Image credit: The White House / Joyce N. Boghosian
When Michelle Obama first announced her White House garden, locavores everywhere rejoiced. Here was a highly symbolic, yet practical, indication of where the administration stood on sustainable agriculture. Yet while the First Lady has since enlarged the White House garden, and even added bee hives, it seems that many are concerned that the Obamas' symbolism and rhetoric is not being matched by action on the policy level—and it is on the policy level that the President (and, to a lesser degree, his wife) will ultimately be judged. In an article over at UTNE, excerpted from The American Prospect, Heather Rogers explores whether it is even possible for the Obamas to support both sustainable farming and big agriculture at the same time. The answer, according to Rogers and many of her interviewees at least, appears to be 'dream on':
"Obama and Vilsack [Obama's Secretary of Agriculture] seem to think they can nurture sustainable, small-scale farming while still giving big agribusiness their all. As Ben Lilliston of the Institute for Agriculture and Trade Policy in Minneapolis puts it, "Obama said he wants to double exports in the next five years--when he's talking about ag exports, he's talking corn, soy, commodity crops. How can you do that and still support sustainable ag? You can't."
While Rogers concedes there have been some incremental improvements for small and sustainable farmers—most notably regarding the overhaul of the National Organic Program following the appointment of Kathleen Merrigan as Deputy Secretary of the USDA —many of Obama's other food- and agriculture-related appointments come firmly from the industrial agriculture and biotech camps.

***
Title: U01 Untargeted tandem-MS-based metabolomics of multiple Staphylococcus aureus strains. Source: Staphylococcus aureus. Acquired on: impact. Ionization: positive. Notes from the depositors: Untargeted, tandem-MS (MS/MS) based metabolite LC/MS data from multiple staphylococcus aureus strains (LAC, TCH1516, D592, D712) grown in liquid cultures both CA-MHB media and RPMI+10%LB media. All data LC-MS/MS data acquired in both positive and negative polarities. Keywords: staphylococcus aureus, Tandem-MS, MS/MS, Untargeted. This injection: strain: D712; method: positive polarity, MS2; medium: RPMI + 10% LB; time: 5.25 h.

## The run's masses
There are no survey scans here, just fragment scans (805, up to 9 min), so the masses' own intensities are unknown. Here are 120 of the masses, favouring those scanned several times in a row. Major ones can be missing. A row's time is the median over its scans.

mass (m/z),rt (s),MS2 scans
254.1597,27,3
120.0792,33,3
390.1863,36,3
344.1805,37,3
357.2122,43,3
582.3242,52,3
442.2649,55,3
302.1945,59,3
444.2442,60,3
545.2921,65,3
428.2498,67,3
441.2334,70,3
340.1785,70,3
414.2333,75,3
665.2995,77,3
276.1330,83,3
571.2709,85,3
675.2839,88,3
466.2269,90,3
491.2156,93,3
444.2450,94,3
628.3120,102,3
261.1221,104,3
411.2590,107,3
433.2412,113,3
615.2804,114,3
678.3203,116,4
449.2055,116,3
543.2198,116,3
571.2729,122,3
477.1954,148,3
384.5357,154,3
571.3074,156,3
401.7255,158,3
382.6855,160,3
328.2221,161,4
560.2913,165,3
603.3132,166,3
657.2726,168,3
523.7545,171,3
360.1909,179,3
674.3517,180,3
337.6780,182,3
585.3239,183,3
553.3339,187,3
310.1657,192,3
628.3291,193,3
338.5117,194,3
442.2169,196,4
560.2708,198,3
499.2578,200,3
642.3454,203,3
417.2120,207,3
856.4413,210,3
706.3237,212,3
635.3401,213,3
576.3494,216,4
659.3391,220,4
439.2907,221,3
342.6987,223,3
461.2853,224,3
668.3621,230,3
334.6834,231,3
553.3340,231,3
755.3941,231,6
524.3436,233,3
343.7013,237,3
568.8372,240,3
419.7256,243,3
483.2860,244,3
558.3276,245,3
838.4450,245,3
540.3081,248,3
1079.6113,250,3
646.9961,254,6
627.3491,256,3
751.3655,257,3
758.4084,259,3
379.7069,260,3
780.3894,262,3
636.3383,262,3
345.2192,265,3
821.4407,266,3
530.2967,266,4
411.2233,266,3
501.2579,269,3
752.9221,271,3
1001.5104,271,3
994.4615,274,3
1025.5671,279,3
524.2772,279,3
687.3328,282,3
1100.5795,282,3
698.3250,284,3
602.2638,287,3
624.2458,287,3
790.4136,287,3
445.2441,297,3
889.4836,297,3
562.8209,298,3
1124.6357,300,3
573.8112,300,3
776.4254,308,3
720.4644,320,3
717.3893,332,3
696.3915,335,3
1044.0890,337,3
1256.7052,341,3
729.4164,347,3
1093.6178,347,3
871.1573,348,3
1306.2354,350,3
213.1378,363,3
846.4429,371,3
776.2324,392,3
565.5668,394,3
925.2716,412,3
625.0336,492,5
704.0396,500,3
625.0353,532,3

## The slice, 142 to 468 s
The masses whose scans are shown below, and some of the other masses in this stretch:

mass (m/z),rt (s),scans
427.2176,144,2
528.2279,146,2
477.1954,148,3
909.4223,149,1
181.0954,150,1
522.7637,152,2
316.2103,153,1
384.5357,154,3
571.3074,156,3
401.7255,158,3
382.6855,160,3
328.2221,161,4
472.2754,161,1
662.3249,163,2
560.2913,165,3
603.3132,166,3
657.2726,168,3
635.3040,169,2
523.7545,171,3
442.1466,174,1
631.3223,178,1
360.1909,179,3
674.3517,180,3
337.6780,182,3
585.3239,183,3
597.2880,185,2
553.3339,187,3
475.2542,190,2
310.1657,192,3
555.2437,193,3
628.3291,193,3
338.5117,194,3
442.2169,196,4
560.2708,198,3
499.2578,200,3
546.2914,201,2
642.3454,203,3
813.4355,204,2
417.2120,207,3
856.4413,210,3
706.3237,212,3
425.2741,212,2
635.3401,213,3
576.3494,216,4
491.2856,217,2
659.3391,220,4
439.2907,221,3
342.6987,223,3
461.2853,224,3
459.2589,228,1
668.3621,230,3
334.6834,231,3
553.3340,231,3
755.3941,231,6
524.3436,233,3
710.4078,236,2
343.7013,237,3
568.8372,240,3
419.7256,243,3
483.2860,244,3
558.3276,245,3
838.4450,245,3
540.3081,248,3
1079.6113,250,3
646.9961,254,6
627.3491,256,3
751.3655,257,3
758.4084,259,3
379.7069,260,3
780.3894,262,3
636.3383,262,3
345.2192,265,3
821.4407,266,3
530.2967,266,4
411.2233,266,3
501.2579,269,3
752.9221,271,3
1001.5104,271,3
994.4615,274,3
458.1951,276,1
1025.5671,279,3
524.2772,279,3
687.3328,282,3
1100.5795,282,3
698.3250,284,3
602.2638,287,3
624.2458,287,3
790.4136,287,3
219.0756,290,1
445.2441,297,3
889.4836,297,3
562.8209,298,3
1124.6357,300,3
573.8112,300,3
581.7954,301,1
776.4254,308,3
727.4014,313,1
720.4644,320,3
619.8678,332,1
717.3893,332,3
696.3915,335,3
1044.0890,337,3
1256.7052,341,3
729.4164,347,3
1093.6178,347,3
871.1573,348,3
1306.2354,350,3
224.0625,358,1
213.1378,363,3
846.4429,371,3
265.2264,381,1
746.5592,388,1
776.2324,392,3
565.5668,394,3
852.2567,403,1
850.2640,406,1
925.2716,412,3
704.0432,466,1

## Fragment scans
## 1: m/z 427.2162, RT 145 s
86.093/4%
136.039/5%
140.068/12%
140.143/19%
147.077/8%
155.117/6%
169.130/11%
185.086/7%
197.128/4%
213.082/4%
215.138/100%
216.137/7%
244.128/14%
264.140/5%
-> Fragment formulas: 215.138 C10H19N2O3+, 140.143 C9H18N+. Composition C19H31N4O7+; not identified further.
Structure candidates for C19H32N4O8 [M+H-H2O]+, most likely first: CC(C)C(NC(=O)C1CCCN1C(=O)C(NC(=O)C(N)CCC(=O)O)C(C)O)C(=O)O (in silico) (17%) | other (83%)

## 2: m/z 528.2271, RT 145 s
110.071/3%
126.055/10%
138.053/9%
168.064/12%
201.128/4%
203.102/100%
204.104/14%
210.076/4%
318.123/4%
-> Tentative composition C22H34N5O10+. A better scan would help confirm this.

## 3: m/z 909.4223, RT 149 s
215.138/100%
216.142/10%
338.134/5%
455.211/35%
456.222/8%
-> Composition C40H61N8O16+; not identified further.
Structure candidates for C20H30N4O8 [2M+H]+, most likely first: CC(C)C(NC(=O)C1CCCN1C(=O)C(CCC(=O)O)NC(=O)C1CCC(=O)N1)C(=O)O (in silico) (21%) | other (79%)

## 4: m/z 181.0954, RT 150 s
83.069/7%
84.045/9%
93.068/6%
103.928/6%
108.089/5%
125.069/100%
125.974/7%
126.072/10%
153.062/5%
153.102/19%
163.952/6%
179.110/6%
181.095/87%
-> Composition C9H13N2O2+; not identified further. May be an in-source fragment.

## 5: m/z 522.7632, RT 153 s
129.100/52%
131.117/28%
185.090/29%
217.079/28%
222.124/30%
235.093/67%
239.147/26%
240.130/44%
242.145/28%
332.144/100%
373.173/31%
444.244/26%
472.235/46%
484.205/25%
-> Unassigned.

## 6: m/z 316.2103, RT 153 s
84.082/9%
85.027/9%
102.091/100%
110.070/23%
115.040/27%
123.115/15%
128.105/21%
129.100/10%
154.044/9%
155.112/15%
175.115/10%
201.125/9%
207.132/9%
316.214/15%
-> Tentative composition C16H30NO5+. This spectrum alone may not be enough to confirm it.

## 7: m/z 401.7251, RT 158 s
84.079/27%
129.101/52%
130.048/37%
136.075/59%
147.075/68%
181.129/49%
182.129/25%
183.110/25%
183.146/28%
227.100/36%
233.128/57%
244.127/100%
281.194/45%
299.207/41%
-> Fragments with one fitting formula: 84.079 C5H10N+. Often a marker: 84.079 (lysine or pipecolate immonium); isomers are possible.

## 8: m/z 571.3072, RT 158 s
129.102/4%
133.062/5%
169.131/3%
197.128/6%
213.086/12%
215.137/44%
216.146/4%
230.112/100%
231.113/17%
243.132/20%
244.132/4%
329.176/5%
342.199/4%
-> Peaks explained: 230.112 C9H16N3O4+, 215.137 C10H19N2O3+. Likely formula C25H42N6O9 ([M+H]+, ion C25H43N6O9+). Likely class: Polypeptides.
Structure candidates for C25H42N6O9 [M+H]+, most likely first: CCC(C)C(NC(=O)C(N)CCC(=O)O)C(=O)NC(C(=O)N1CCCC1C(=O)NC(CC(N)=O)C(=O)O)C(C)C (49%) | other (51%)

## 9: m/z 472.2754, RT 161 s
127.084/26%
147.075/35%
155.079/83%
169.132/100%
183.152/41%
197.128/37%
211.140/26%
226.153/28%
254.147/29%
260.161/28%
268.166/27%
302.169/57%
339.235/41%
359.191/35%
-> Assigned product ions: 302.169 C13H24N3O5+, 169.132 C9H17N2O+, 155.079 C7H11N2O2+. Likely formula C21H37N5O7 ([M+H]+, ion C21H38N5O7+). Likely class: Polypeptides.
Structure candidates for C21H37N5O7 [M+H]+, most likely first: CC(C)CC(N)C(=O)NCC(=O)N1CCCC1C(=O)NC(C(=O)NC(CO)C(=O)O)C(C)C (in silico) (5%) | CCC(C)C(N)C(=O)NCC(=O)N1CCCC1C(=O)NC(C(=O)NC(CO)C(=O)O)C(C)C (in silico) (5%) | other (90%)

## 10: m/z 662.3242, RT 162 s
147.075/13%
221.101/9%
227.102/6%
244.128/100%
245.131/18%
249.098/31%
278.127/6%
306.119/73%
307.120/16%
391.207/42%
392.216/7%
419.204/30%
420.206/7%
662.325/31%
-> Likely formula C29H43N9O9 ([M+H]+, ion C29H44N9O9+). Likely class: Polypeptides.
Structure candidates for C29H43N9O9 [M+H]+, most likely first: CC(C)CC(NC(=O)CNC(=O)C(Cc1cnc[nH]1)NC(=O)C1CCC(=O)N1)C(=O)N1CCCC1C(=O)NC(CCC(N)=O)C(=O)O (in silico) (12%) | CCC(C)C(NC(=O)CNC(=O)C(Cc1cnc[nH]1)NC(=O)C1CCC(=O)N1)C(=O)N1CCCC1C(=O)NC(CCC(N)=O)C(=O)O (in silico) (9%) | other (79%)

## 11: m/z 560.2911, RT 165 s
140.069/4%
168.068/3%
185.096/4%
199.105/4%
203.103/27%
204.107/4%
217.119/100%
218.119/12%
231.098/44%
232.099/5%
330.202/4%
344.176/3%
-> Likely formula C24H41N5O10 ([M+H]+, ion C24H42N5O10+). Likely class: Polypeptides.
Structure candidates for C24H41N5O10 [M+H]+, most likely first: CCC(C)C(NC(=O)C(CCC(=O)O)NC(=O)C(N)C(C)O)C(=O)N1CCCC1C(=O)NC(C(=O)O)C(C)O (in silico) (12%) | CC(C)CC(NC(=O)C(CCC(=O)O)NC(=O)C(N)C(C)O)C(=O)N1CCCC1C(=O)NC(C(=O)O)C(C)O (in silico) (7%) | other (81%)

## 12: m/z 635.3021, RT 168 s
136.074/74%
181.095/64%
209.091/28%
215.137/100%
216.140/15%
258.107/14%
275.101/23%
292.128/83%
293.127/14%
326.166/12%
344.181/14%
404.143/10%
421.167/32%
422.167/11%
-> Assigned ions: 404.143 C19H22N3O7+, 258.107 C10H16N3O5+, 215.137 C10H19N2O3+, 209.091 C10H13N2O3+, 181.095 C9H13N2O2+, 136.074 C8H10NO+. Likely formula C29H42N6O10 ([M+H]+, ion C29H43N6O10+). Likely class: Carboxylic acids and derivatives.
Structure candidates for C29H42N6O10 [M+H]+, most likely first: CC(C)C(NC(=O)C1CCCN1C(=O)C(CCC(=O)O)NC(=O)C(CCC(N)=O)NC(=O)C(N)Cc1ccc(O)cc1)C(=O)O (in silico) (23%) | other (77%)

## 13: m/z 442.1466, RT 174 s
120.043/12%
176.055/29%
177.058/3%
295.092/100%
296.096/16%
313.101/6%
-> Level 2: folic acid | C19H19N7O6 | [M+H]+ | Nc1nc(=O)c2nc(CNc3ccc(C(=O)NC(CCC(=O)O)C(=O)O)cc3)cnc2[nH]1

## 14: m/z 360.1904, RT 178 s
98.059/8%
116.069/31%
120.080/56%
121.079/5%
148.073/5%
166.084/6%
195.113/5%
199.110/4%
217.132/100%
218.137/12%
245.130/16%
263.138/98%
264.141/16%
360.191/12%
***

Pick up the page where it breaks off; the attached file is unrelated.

Many activists and advocates for greener farming will no doubt argue that some progress is better than none at all, but it is hard to escape the fact that creating truly sustainable agriculture demands a massive overhaul of our entire food system—an overhaul on a scale that hasn't been seen in decades. Planting some seeds here, and changing some rules there, may make life easier for a few individual farmers, but it is hard to see how the Obamas, or any of their successors for that matter, can take concrete steps toward cleaner, greener and safer farming without upsetting those with an interest in the status quo.
It's like they say—you can't make an omelette without first recalling your nasty, salmonella-riddled eggs.
At risk of playing Devil's advocate, we should also keep in mind that small may not always be better—the efficiencies of scale inherent in big farming do have some environmental advantages too, and there is not a small-scale organic farmer out there who doesn't have his or her own environmental impacts to worry about. Perhaps before we ask the Obamas to pick which 'side' they are on, we first need to figure out what sustainable agriculture really looks like—but that's a pretty complicated question in and of itself. The one thing I know for certain—it doesn't look like what we have now, however much some folks would like to convince you otherwise.
More on the White House Garden
Michelle Obama Enlarges White House Garden
Obama to Oprah: Veggie Garden Coming to the White House
White House Garden to Feature Bees Too
More on Industrial Agriculture
Omnivores Delusion and the Joy of Industrial Agriculture
6 Ways Agriculture Impacts Global Warming
How Industrial Farming Hurts Us, Even If We Don't Eat It